One thing I loved about the Kingdome was it was sparsely populated. Often times 15,000-20,000 people were crammed into 55,000 seats. There was a ton of room to move around and get to know the place. And I did. I knew the place backwards and forwards.
In 1991, the Kingdome became even more exciting for me. For a 2-3 year span, my family’s partial season ticket plan landed in an interesting spot – about 3 feet from Ken Griffey, Jr.’s good friend and Seattle Rap Legend, Kid Sensation (a/k/a Xola Malik – pronounced “Ko-Lah”).
When I was growing up in the 80s, we would go to 10-20 Mariners games each season. In 1991, my parents decided to get the 20-game plan. We were in the second row behind the visitors’ bullpen (3B line) in the first four seats on the right side of the aisle. Across the aisle in the front row, there were two guys in their early-20s who always seemed to be having a great time. One of them immediately seemed familiar, but I couldn’t place him at first.
Right away, we noticed these guys were interacting with Griffey from the stands. Griff would give them a nod or a point of the glove. Then, we saw the “familiar looking guy” exiting the Dome with Griff through the players’ parking lot. “Who is this guy?”
Before long, I made the connection. I had Kid Sensation and Sir Mix-A-Lot in heavy rotation. I soon recognized my Kingdome section-mate on the cover of Kid Sensation’s debut album “Rollin’ With Number One.” (By the way, my favorite K-Sen song at the time was “SeaTown Ballers,” check it out here).
I wasn’t a shy kid. So I was quick to introduce myself. Xola was one cool dude. Xola and his buddy, who I will call “C” and is Griff’s friend from Cincinnati, were always willing to chat with me and my buddies. When I didn’t have my 20-game plan tickets, Xola and C would let me and my buddies sit in their extra seats (they had what seemed to be about six seats that were often times filled with their friends, including Craig “Younger Brother” Griffey and D.J. Train (see M.C. Ren and N.W.A.))
I seemed to be the only person in the Dome that figured out that we were sitting next to Kid Sensation. And for a teenage guy who was already listening to Kid Sensation’s music it was extremely cool.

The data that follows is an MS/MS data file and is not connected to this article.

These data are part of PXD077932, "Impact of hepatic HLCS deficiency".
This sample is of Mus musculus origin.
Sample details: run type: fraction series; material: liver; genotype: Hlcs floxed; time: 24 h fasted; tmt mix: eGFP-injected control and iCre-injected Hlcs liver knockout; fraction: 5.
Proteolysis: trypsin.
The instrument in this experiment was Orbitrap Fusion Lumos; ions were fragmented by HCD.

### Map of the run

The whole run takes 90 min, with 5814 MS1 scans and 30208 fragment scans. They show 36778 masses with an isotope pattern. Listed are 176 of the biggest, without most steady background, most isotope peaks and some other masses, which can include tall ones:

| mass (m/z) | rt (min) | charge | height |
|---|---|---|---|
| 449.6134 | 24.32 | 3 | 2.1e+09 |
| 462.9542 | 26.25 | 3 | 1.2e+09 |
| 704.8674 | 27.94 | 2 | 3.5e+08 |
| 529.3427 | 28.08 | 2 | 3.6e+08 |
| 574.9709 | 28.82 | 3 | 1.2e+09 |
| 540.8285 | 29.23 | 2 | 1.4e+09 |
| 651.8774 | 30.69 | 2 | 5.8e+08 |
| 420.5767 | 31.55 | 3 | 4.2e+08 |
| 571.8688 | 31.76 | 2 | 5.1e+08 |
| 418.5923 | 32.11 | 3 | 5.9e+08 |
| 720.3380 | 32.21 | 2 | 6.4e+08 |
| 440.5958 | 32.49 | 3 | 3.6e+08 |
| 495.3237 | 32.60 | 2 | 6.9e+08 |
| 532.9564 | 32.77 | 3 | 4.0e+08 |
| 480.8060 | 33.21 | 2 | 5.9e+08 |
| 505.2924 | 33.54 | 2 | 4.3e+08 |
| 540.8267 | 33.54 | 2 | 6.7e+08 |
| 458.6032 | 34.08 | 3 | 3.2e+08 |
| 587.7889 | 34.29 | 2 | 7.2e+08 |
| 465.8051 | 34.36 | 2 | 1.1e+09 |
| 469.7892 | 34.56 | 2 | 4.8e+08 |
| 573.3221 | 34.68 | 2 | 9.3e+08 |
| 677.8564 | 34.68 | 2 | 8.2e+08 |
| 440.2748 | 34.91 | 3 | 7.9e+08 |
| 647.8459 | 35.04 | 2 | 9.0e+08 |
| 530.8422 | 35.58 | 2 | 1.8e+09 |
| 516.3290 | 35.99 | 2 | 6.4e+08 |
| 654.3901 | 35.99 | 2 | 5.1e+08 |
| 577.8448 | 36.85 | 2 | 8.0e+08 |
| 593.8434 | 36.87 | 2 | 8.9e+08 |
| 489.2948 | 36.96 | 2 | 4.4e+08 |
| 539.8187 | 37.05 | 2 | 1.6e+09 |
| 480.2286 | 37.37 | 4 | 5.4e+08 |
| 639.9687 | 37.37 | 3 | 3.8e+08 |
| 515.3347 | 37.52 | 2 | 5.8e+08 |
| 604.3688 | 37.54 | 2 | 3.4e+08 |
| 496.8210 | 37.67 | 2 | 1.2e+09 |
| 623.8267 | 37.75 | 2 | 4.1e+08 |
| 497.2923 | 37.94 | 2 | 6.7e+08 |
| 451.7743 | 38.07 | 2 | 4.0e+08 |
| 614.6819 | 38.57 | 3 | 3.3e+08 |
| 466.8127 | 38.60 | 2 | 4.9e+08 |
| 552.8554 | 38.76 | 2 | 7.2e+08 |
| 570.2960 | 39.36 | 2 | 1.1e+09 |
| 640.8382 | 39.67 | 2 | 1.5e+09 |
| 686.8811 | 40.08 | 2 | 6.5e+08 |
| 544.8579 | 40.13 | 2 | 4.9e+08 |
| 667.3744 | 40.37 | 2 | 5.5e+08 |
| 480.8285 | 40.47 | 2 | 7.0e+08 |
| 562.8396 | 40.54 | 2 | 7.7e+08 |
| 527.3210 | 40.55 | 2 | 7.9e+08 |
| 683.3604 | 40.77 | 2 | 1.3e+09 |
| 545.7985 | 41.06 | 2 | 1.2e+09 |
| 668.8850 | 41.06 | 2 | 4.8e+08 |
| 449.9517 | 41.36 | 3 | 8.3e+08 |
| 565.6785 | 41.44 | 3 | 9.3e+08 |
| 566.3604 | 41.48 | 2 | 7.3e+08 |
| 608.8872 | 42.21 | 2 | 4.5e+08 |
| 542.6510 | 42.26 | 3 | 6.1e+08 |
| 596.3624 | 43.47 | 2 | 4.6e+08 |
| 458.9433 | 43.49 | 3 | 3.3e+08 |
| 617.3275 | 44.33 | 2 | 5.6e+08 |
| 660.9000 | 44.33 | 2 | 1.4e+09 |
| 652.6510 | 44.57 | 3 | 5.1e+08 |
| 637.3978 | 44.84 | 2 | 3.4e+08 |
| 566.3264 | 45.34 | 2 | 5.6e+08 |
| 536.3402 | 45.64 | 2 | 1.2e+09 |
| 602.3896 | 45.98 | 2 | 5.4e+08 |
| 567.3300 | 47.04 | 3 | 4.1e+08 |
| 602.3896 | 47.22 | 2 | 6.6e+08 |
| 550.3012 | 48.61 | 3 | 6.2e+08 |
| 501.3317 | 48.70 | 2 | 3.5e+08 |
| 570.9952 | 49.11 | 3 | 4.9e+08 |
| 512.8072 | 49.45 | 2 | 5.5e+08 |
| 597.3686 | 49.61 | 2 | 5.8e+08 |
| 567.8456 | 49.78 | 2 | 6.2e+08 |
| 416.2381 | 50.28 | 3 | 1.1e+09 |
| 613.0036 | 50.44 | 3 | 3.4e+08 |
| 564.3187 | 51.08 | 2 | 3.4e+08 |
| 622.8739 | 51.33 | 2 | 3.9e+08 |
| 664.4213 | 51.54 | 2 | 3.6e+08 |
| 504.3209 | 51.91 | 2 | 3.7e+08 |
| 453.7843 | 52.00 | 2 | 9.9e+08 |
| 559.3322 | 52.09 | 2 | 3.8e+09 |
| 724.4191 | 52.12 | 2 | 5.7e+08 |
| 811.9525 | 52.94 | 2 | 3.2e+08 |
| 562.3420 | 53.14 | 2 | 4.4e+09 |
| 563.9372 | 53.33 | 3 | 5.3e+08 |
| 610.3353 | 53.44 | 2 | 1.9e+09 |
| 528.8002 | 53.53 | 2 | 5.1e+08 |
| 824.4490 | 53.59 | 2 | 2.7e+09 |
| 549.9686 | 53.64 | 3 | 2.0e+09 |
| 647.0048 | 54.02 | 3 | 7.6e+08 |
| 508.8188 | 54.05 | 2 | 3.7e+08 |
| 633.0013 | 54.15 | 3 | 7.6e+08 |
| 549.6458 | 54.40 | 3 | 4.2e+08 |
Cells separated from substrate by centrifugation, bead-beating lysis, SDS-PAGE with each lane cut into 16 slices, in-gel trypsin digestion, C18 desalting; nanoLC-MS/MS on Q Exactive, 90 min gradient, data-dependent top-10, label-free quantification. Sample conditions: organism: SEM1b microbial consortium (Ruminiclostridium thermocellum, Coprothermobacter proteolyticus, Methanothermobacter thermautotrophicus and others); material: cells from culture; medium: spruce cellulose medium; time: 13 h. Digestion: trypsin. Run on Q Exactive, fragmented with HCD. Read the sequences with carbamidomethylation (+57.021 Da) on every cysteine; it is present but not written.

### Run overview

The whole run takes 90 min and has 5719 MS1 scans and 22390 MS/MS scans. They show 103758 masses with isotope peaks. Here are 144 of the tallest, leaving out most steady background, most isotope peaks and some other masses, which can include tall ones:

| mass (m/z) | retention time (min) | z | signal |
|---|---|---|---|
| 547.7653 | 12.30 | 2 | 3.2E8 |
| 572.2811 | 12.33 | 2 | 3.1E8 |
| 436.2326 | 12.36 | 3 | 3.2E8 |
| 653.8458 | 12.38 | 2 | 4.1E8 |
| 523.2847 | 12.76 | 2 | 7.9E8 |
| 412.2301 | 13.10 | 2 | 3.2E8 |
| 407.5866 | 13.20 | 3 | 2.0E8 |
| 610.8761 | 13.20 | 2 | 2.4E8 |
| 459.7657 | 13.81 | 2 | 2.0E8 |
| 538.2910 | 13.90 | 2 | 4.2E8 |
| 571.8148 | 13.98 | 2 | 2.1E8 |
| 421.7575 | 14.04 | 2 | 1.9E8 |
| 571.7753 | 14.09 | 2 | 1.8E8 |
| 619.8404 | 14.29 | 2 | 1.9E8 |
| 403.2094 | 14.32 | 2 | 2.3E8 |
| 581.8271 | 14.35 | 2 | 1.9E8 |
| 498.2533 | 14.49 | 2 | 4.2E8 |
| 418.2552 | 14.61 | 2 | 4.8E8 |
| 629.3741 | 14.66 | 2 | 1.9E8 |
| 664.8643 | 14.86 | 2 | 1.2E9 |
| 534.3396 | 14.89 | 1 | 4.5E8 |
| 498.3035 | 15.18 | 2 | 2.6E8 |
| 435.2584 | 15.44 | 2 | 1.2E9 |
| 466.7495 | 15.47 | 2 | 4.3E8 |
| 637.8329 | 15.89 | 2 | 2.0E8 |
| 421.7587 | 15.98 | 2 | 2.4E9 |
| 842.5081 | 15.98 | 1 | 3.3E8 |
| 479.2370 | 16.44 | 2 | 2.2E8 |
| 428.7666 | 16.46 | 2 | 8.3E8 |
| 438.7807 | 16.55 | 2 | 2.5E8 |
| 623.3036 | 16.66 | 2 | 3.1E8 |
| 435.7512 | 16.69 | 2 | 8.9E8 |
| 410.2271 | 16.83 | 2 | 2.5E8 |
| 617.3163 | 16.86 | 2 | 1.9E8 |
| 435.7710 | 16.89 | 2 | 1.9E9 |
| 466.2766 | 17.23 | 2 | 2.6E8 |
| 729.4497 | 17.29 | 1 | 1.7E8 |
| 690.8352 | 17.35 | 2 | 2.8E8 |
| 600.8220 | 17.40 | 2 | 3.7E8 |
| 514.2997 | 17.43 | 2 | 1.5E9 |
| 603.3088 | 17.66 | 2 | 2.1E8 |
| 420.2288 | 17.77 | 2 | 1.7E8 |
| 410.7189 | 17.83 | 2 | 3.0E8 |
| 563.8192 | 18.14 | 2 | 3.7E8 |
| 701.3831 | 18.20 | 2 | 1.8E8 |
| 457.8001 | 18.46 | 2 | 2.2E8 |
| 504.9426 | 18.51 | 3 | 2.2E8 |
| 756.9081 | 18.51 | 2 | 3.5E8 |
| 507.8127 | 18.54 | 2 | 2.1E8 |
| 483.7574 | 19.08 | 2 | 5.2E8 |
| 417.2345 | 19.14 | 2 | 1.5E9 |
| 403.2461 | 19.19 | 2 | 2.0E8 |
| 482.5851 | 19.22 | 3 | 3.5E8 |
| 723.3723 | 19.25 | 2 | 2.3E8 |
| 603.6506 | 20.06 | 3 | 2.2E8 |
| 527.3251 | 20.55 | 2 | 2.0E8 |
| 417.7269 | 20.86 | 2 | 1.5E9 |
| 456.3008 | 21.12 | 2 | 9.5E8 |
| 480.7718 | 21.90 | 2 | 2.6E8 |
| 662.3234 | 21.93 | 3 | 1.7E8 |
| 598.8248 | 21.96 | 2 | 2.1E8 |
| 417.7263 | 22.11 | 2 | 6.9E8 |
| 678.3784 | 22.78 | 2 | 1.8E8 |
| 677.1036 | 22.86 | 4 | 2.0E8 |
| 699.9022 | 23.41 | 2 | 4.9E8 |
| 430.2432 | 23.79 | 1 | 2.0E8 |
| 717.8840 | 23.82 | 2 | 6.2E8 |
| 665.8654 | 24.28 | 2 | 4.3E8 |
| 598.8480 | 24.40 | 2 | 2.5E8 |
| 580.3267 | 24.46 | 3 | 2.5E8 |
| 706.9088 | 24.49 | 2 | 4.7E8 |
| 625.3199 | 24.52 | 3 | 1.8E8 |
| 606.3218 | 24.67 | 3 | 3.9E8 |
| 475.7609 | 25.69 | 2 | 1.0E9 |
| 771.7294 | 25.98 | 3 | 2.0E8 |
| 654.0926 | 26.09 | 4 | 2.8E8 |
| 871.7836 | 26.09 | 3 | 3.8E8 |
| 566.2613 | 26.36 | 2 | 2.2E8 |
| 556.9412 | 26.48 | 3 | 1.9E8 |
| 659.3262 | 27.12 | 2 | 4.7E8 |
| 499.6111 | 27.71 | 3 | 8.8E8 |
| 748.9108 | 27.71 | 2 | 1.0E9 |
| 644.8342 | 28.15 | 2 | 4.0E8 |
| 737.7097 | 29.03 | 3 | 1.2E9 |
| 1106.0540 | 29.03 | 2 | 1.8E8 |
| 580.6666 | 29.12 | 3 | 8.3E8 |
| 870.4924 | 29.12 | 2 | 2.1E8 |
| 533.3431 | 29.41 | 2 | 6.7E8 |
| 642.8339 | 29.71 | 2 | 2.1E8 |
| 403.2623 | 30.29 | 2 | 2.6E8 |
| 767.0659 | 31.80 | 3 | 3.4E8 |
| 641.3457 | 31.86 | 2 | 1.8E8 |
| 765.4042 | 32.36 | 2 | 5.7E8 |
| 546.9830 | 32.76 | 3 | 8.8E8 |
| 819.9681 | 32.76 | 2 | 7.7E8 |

In 1992, Xola came out with his sophomore album, The Power of Rhyme. I bought it immediately and was psyched to find a track, “The Way I Swing,” featuring the vocal-stylings of the Mariners All-Star Center Fielder. “Swing” is the first episode of a trilogy of Griffey-based songs released by Xola between 1992-2009. All three are “must have” tracks for any fan of Ken Griffey, Jr. and the Seattle Mariners.
“The Way I Swing” begins with Dave Neihaus’s classic call of Griffey’s home run in his first career at bat in the Kingdome. From there, the two friends banter back-and-forth about their mad skills in the batters box and recording studio. (e.g., “One likes to Bat, the other likes to Battle, one from Cincinnati, and the other’s from Seattle, Griffey’s batting average is three-oh-oh and the Kid is undefeated with a dozen K.O.’s”).
Considering that Griffey undeniably is a first ballot Hall of Famer (he should be a unanimous selection) and one of the best baseball players of all time, it is utterly amazing to me that “The Way I Swing” is not universally known by all baseball fans.
The second installment in the Griffey-trilogy is 2000’s “Do Your Thing.” “Thing” doesn’t feature Griffey on the microphone, but it offers an unique behind-the-scenes look at Ken Griffey, Jr. “the friend.” Xola pays tribute to Griff’s accomplishments as a Mariner, reminisces about the good times the two shared during Griff’s first stint in Seattle, and offers Griff encouragement and love as he joins the Cincinnati Reds. The song can break your heart as a Mariners fan, but offers a moving glimpse into Griff’s personal life and his decision to return home to Cincy.
Finally, with Griffey’s resigning with the Mariners in 2009, Xola released the celebratory track “Back Home.” The song is pure joy. It begins with a radio host announcing to his Seattle listeners that Griffey has resigned with the Mariners, it includes excerpts from Griffey’s re-introductory press conference, and it perfectly captures the sheer joy and elation that die-hard Mariners fans felt the day Griffey decided to come “Back Home.”
In 2009, Xola has, for the most part, retired the Kid Sensation moniker. He is preparing to release a new album simply as Xola Malik (lets face it, neither Xola nor Griff is a “kid” anymore). Meanwhile, he is a successful businessman (see http://www.henchhench.com), a dedicated philantrophist (see http://www.liveunited.org/music), and a creative producer/performer and actor.
Sitting next to Xola back in the Kingdome was a thrill. Although I didn’t meet Griff while sitting with Xola, I got a peak into his circle of friends and a what it must have been like to hang out with him back in his 20s. Plus, Xola and C were just fun to be around. I recall once that Xola ordered a bag of peanuts from Seattle’s famed peanut vendor Rick Kaminski…
The Peanut Man threw the peanuts from the top arrow to Xola standing at the point of the bottom arrow, and nailed Xola in the hands. Sadly, Xola does not quite have the glove Griff has and the peanuts escaped his grasp and landed in the bullpen. (That’s alright though, Griff doesn’t quite have the same skills in the booth as Xola, so we’ll call it a draw).
Well, that’s my story of Griffey the recording artist and his friend Kid Sensation. I hope you enjoyed it, and I hope you’ll check out and enjoy these three great Griffey-based songs.
Tim and I will be checking out our first second-half game action this weekend in D.C…hopefully they actually play a game this time.